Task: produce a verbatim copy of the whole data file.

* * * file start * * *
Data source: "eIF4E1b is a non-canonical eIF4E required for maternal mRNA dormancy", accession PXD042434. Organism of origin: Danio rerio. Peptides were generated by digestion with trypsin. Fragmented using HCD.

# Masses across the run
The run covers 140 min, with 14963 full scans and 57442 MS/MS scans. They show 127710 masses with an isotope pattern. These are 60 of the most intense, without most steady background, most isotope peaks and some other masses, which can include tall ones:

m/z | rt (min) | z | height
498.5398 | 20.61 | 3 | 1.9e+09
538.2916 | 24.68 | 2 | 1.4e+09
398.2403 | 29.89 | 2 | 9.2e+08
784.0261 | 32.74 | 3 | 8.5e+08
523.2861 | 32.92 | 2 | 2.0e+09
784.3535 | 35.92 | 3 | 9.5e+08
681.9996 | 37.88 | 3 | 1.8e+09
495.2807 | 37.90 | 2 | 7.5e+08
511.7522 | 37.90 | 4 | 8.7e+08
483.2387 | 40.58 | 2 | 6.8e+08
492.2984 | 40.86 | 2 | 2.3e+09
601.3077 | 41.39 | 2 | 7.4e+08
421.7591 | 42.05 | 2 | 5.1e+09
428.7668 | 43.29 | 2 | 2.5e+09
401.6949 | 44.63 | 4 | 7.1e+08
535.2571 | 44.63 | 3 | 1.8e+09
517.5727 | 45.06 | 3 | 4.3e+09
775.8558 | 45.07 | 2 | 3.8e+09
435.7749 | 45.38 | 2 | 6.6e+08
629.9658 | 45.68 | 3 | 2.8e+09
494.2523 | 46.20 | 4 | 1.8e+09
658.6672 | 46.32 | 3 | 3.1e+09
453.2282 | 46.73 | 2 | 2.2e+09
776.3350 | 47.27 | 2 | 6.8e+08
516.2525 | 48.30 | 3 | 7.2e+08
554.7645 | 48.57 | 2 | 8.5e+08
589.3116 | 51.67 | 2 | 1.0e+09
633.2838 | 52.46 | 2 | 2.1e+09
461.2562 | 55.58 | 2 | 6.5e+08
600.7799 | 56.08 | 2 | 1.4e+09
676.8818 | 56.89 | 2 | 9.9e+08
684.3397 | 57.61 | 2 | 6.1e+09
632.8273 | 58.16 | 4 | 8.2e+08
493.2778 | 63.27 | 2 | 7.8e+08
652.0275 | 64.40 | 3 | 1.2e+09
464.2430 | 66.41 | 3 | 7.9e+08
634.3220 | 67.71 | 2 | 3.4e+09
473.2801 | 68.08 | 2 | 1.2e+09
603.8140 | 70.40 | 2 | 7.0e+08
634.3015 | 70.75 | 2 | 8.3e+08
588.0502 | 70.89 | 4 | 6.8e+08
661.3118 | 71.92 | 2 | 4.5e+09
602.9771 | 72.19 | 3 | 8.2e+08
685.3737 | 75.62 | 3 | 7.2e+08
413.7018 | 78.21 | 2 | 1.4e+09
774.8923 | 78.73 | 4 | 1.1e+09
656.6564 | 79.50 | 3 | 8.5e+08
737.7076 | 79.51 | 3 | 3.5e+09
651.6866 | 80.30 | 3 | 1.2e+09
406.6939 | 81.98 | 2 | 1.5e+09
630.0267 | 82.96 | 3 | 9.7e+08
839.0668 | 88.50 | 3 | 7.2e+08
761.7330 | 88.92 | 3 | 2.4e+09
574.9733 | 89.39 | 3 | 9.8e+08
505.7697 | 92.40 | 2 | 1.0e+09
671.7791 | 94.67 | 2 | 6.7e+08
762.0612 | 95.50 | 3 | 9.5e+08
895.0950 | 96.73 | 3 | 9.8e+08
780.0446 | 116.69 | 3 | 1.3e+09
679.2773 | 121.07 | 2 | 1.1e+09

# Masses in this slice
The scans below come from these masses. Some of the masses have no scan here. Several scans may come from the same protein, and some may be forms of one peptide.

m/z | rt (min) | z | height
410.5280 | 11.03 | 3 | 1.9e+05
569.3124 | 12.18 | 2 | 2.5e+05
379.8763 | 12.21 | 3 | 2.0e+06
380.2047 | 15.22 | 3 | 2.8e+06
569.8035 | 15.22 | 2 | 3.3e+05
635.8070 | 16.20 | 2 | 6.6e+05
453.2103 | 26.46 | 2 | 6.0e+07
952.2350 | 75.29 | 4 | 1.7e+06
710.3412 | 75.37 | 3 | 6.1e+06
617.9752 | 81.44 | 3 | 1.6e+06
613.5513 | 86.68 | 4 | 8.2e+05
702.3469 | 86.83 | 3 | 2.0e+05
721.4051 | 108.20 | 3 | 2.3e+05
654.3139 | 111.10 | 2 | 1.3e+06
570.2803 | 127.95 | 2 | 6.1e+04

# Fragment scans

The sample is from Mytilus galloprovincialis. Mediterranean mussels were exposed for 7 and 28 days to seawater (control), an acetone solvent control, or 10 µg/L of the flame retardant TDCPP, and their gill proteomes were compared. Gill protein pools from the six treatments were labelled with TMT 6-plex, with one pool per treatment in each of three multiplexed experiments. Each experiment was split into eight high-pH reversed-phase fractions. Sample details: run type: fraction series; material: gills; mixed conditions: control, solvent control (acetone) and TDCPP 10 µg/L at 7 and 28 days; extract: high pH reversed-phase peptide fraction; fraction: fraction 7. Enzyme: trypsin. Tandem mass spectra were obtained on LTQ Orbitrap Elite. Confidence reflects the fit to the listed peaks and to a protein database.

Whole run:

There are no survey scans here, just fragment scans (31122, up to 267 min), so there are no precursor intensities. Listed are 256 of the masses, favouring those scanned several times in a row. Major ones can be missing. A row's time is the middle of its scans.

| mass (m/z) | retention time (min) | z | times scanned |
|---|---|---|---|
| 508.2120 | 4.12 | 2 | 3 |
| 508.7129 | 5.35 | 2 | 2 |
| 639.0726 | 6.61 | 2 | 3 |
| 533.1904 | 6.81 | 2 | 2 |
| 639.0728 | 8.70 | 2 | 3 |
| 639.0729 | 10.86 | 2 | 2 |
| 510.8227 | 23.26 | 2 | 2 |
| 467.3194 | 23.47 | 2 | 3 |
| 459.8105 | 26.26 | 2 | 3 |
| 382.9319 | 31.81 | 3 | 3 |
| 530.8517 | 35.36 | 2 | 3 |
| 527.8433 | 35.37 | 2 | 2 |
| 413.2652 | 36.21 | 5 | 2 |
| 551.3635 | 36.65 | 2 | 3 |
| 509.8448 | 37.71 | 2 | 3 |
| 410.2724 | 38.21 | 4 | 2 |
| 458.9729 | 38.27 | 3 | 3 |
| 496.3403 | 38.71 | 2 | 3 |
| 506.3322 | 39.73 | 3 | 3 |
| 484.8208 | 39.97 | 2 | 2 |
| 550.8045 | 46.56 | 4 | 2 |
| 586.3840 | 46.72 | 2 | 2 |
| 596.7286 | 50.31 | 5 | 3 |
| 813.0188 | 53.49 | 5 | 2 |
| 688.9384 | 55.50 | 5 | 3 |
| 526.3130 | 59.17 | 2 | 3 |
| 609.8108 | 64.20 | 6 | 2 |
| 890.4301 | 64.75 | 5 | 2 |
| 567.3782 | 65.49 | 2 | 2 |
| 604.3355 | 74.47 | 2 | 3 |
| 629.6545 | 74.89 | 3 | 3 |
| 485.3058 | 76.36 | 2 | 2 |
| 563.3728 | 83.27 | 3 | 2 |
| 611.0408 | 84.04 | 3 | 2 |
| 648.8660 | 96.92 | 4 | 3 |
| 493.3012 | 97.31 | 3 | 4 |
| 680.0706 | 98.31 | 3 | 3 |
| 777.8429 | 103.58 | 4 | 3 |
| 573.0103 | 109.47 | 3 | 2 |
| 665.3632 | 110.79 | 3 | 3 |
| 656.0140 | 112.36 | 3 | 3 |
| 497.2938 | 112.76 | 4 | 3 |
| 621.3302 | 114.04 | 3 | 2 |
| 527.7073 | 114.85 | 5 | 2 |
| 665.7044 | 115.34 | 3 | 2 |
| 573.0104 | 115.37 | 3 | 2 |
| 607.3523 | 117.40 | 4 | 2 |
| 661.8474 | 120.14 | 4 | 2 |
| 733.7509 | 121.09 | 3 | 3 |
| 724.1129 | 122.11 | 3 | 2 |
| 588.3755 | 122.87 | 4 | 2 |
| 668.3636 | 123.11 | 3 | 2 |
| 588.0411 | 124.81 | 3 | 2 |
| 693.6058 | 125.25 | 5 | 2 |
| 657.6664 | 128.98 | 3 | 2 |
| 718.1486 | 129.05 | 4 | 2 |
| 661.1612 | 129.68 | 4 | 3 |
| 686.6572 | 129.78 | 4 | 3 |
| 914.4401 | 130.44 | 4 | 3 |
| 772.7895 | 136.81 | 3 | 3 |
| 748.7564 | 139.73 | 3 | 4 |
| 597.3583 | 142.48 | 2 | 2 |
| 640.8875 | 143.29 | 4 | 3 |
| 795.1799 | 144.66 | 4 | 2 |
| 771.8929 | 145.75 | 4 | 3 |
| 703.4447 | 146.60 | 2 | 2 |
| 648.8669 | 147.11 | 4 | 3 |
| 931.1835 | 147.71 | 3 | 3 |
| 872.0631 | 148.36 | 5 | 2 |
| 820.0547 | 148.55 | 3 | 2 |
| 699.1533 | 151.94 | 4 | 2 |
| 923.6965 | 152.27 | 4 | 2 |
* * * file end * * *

Data source: "eIF4E1b is a non-canonical eIF4E required for maternal mRNA dormancy", accession PXD042434. Organism of origin: Danio rerio. Peptides were generated by digestion with trypsin. Fragmented using HCD.

# Masses across the run
The run covers 140 min, with 14963 full scans and 57442 MS/MS scans. They show 127710 masses with an isotope pattern. These are 60 of the most intense, without most steady background, most isotope peaks and some other masses, which can include tall ones:

m/z | rt (min) | z | height
498.5398 | 20.61 | 3 | 1.9e+09
538.2916 | 24.68 | 2 | 1.4e+09
398.2403 | 29.89 | 2 | 9.2e+08
784.0261 | 32.74 | 3 | 8.5e+08
523.2861 | 32.92 | 2 | 2.0e+09
784.3535 | 35.92 | 3 | 9.5e+08
681.9996 | 37.88 | 3 | 1.8e+09
495.2807 | 37.90 | 2 | 7.5e+08
511.7522 | 37.90 | 4 | 8.7e+08
483.2387 | 40.58 | 2 | 6.8e+08
492.2984 | 40.86 | 2 | 2.3e+09
601.3077 | 41.39 | 2 | 7.4e+08
421.7591 | 42.05 | 2 | 5.1e+09
428.7668 | 43.29 | 2 | 2.5e+09
401.6949 | 44.63 | 4 | 7.1e+08
535.2571 | 44.63 | 3 | 1.8e+09
517.5727 | 45.06 | 3 | 4.3e+09
775.8558 | 45.07 | 2 | 3.8e+09
435.7749 | 45.38 | 2 | 6.6e+08
629.9658 | 45.68 | 3 | 2.8e+09
494.2523 | 46.20 | 4 | 1.8e+09
658.6672 | 46.32 | 3 | 3.1e+09
453.2282 | 46.73 | 2 | 2.2e+09
776.3350 | 47.27 | 2 | 6.8e+08
516.2525 | 48.30 | 3 | 7.2e+08
554.7645 | 48.57 | 2 | 8.5e+08
589.3116 | 51.67 | 2 | 1.0e+09
633.2838 | 52.46 | 2 | 2.1e+09
461.2562 | 55.58 | 2 | 6.5e+08
600.7799 | 56.08 | 2 | 1.4e+09
676.8818 | 56.89 | 2 | 9.9e+08
684.3397 | 57.61 | 2 | 6.1e+09
632.8273 | 58.16 | 4 | 8.2e+08
493.2778 | 63.27 | 2 | 7.8e+08
652.0275 | 64.40 | 3 | 1.2e+09
464.2430 | 66.41 | 3 | 7.9e+08
634.3220 | 67.71 | 2 | 3.4e+09
473.2801 | 68.08 | 2 | 1.2e+09
603.8140 | 70.40 | 2 | 7.0e+08
634.3015 | 70.75 | 2 | 8.3e+08
588.0502 | 70.89 | 4 | 6.8e+08
661.3118 | 71.92 | 2 | 4.5e+09
602.9771 | 72.19 | 3 | 8.2e+08
685.3737 | 75.62 | 3 | 7.2e+08
413.7018 | 78.21 | 2 | 1.4e+09
774.8923 | 78.73 | 4 | 1.1e+09
656.6564 | 79.50 | 3 | 8.5e+08
737.7076 | 79.51 | 3 | 3.5e+09
651.6866 | 80.30 | 3 | 1.2e+09
406.6939 | 81.98 | 2 | 1.5e+09
630.0267 | 82.96 | 3 | 9.7e+08
839.0668 | 88.50 | 3 | 7.2e+08
761.7330 | 88.92 | 3 | 2.4e+09
574.9733 | 89.39 | 3 | 9.8e+08
505.7697 | 92.40 | 2 | 1.0e+09
671.7791 | 94.67 | 2 | 6.7e+08
762.0612 | 95.50 | 3 | 9.5e+08
895.0950 | 96.73 | 3 | 9.8e+08
780.0446 | 116.69 | 3 | 1.3e+09
679.2773 | 121.07 | 2 | 1.1e+09

# Masses in this slice
The scans below come from these masses. Some of the masses have no scan here. Several scans may come from the same protein, and some may be forms of one peptide.

m/z | rt (min) | z | height
410.5280 | 11.03 | 3 | 1.9e+05
569.3124 | 12.18 | 2 | 2.5e+05
379.8763 | 12.21 | 3 | 2.0e+06
380.2047 | 15.22 | 3 | 2.8e+06
569.8035 | 15.22 | 2 | 3.3e+05
635.8070 | 16.20 | 2 | 6.6e+05
453.2103 | 26.46 | 2 | 6.0e+07
952.2350 | 75.29 | 4 | 1.7e+06
710.3412 | 75.37 | 3 | 6.1e+06
617.9752 | 81.44 | 3 | 1.6e+06
613.5513 | 86.68 | 4 | 8.2e+05
702.3469 | 86.83 | 3 | 2.0e+05
721.4051 | 108.20 | 3 | 2.3e+05
654.3139 | 111.10 | 2 | 1.3e+06
570.2803 | 127.95 | 2 | 6.1e+04

# Fragment scans

The sample is from Mytilus galloprovincialis. Mediterranean mussels were exposed for 7 and 28 days to seawater (control), an acetone solvent control, or 10 µg/L of the flame retardant TDCPP, and their gill proteomes were compared. Gill protein pools from the six treatments were labelled with TMT 6-plex, with one pool per treatment in each of three multiplexed experiments. Each experiment was split into eight high-pH reversed-phase fractions. Sample details: run type: fraction series; material: gills; mixed conditions: control, solvent control (acetone) and TDCPP 10 µg/L at 7 and 28 days; extract: high pH reversed-phase peptide fraction; fraction: fraction 7. Enzyme: trypsin. Tandem mass spectra were obtained on LTQ Orbitrap Elite. Confidence reflects the fit to the listed peaks and to a protein database.

Whole run:

There are no survey scans here, just fragment scans (31122, up to 267 min), so there are no precursor intensities. Listed are 256 of the masses, favouring those scanned several times in a row. Major ones can be missing. A row's time is the middle of its scans.

| mass (m/z) | retention time (min) | z | times scanned |
|---|---|---|---|
| 508.2120 | 4.12 | 2 | 3 |
| 508.7129 | 5.35 | 2 | 2 |
| 639.0726 | 6.61 | 2 | 3 |
| 533.1904 | 6.81 | 2 | 2 |
| 639.0728 | 8.70 | 2 | 3 |
| 639.0729 | 10.86 | 2 | 2 |
| 510.8227 | 23.26 | 2 | 2 |
| 467.3194 | 23.47 | 2 | 3 |
| 459.8105 | 26.26 | 2 | 3 |
| 382.9319 | 31.81 | 3 | 3 |
| 530.8517 | 35.36 | 2 | 3 |
| 527.8433 | 35.37 | 2 | 2 |
| 413.2652 | 36.21 | 5 | 2 |
| 551.3635 | 36.65 | 2 | 3 |
| 509.8448 | 37.71 | 2 | 3 |
| 410.2724 | 38.21 | 4 | 2 |
| 458.9729 | 38.27 | 3 | 3 |
| 496.3403 | 38.71 | 2 | 3 |
| 506.3322 | 39.73 | 3 | 3 |
| 484.8208 | 39.97 | 2 | 2 |
| 550.8045 | 46.56 | 4 | 2 |
| 586.3840 | 46.72 | 2 | 2 |
| 596.7286 | 50.31 | 5 | 3 |
| 813.0188 | 53.49 | 5 | 2 |
| 688.9384 | 55.50 | 5 | 3 |
| 526.3130 | 59.17 | 2 | 3 |
| 609.8108 | 64.20 | 6 | 2 |
| 890.4301 | 64.75 | 5 | 2 |
| 567.3782 | 65.49 | 2 | 2 |
| 604.3355 | 74.47 | 2 | 3 |
| 629.6545 | 74.89 | 3 | 3 |
| 485.3058 | 76.36 | 2 | 2 |
| 563.3728 | 83.27 | 3 | 2 |
| 611.0408 | 84.04 | 3 | 2 |
| 648.8660 | 96.92 | 4 | 3 |
| 493.3012 | 97.31 | 3 | 4 |
| 680.0706 | 98.31 | 3 | 3 |
| 777.8429 | 103.58 | 4 | 3 |
| 573.0103 | 109.47 | 3 | 2 |
| 665.3632 | 110.79 | 3 | 3 |
| 656.0140 | 112.36 | 3 | 3 |
| 497.2938 | 112.76 | 4 | 3 |
| 621.3302 | 114.04 | 3 | 2 |
| 527.7073 | 114.85 | 5 | 2 |
| 665.7044 | 115.34 | 3 | 2 |
| 573.0104 | 115.37 | 3 | 2 |
| 607.3523 | 117.40 | 4 | 2 |
| 661.8474 | 120.14 | 4 | 2 |
| 733.7509 | 121.09 | 3 | 3 |
| 724.1129 | 122.11 | 3 | 2 |
| 588.3755 | 122.87 | 4 | 2 |
| 668.3636 | 123.11 | 3 | 2 |
| 588.0411 | 124.81 | 3 | 2 |
| 693.6058 | 125.25 | 5 | 2 |
| 657.6664 | 128.98 | 3 | 2 |
| 718.1486 | 129.05 | 4 | 2 |
| 661.1612 | 129.68 | 4 | 3 |
| 686.6572 | 129.78 | 4 | 3 |
| 914.4401 | 130.44 | 4 | 3 |
| 772.7895 | 136.81 | 3 | 3 |
| 748.7564 | 139.73 | 3 | 4 |
| 597.3583 | 142.48 | 2 | 2 |
| 640.8875 | 143.29 | 4 | 3 |
| 795.1799 | 144.66 | 4 | 2 |
| 771.8929 | 145.75 | 4 | 3 |
| 703.4447 | 146.60 | 2 | 2 |
| 648.8669 | 147.11 | 4 | 3 |
| 931.1835 | 147.71 | 3 | 3 |
| 872.0631 | 148.36 | 5 | 2 |
| 820.0547 | 148.55 | 3 | 2 |
| 699.1533 | 151.94 | 4 | 2 |
| 923.6965 | 152.27 | 4 | 2 |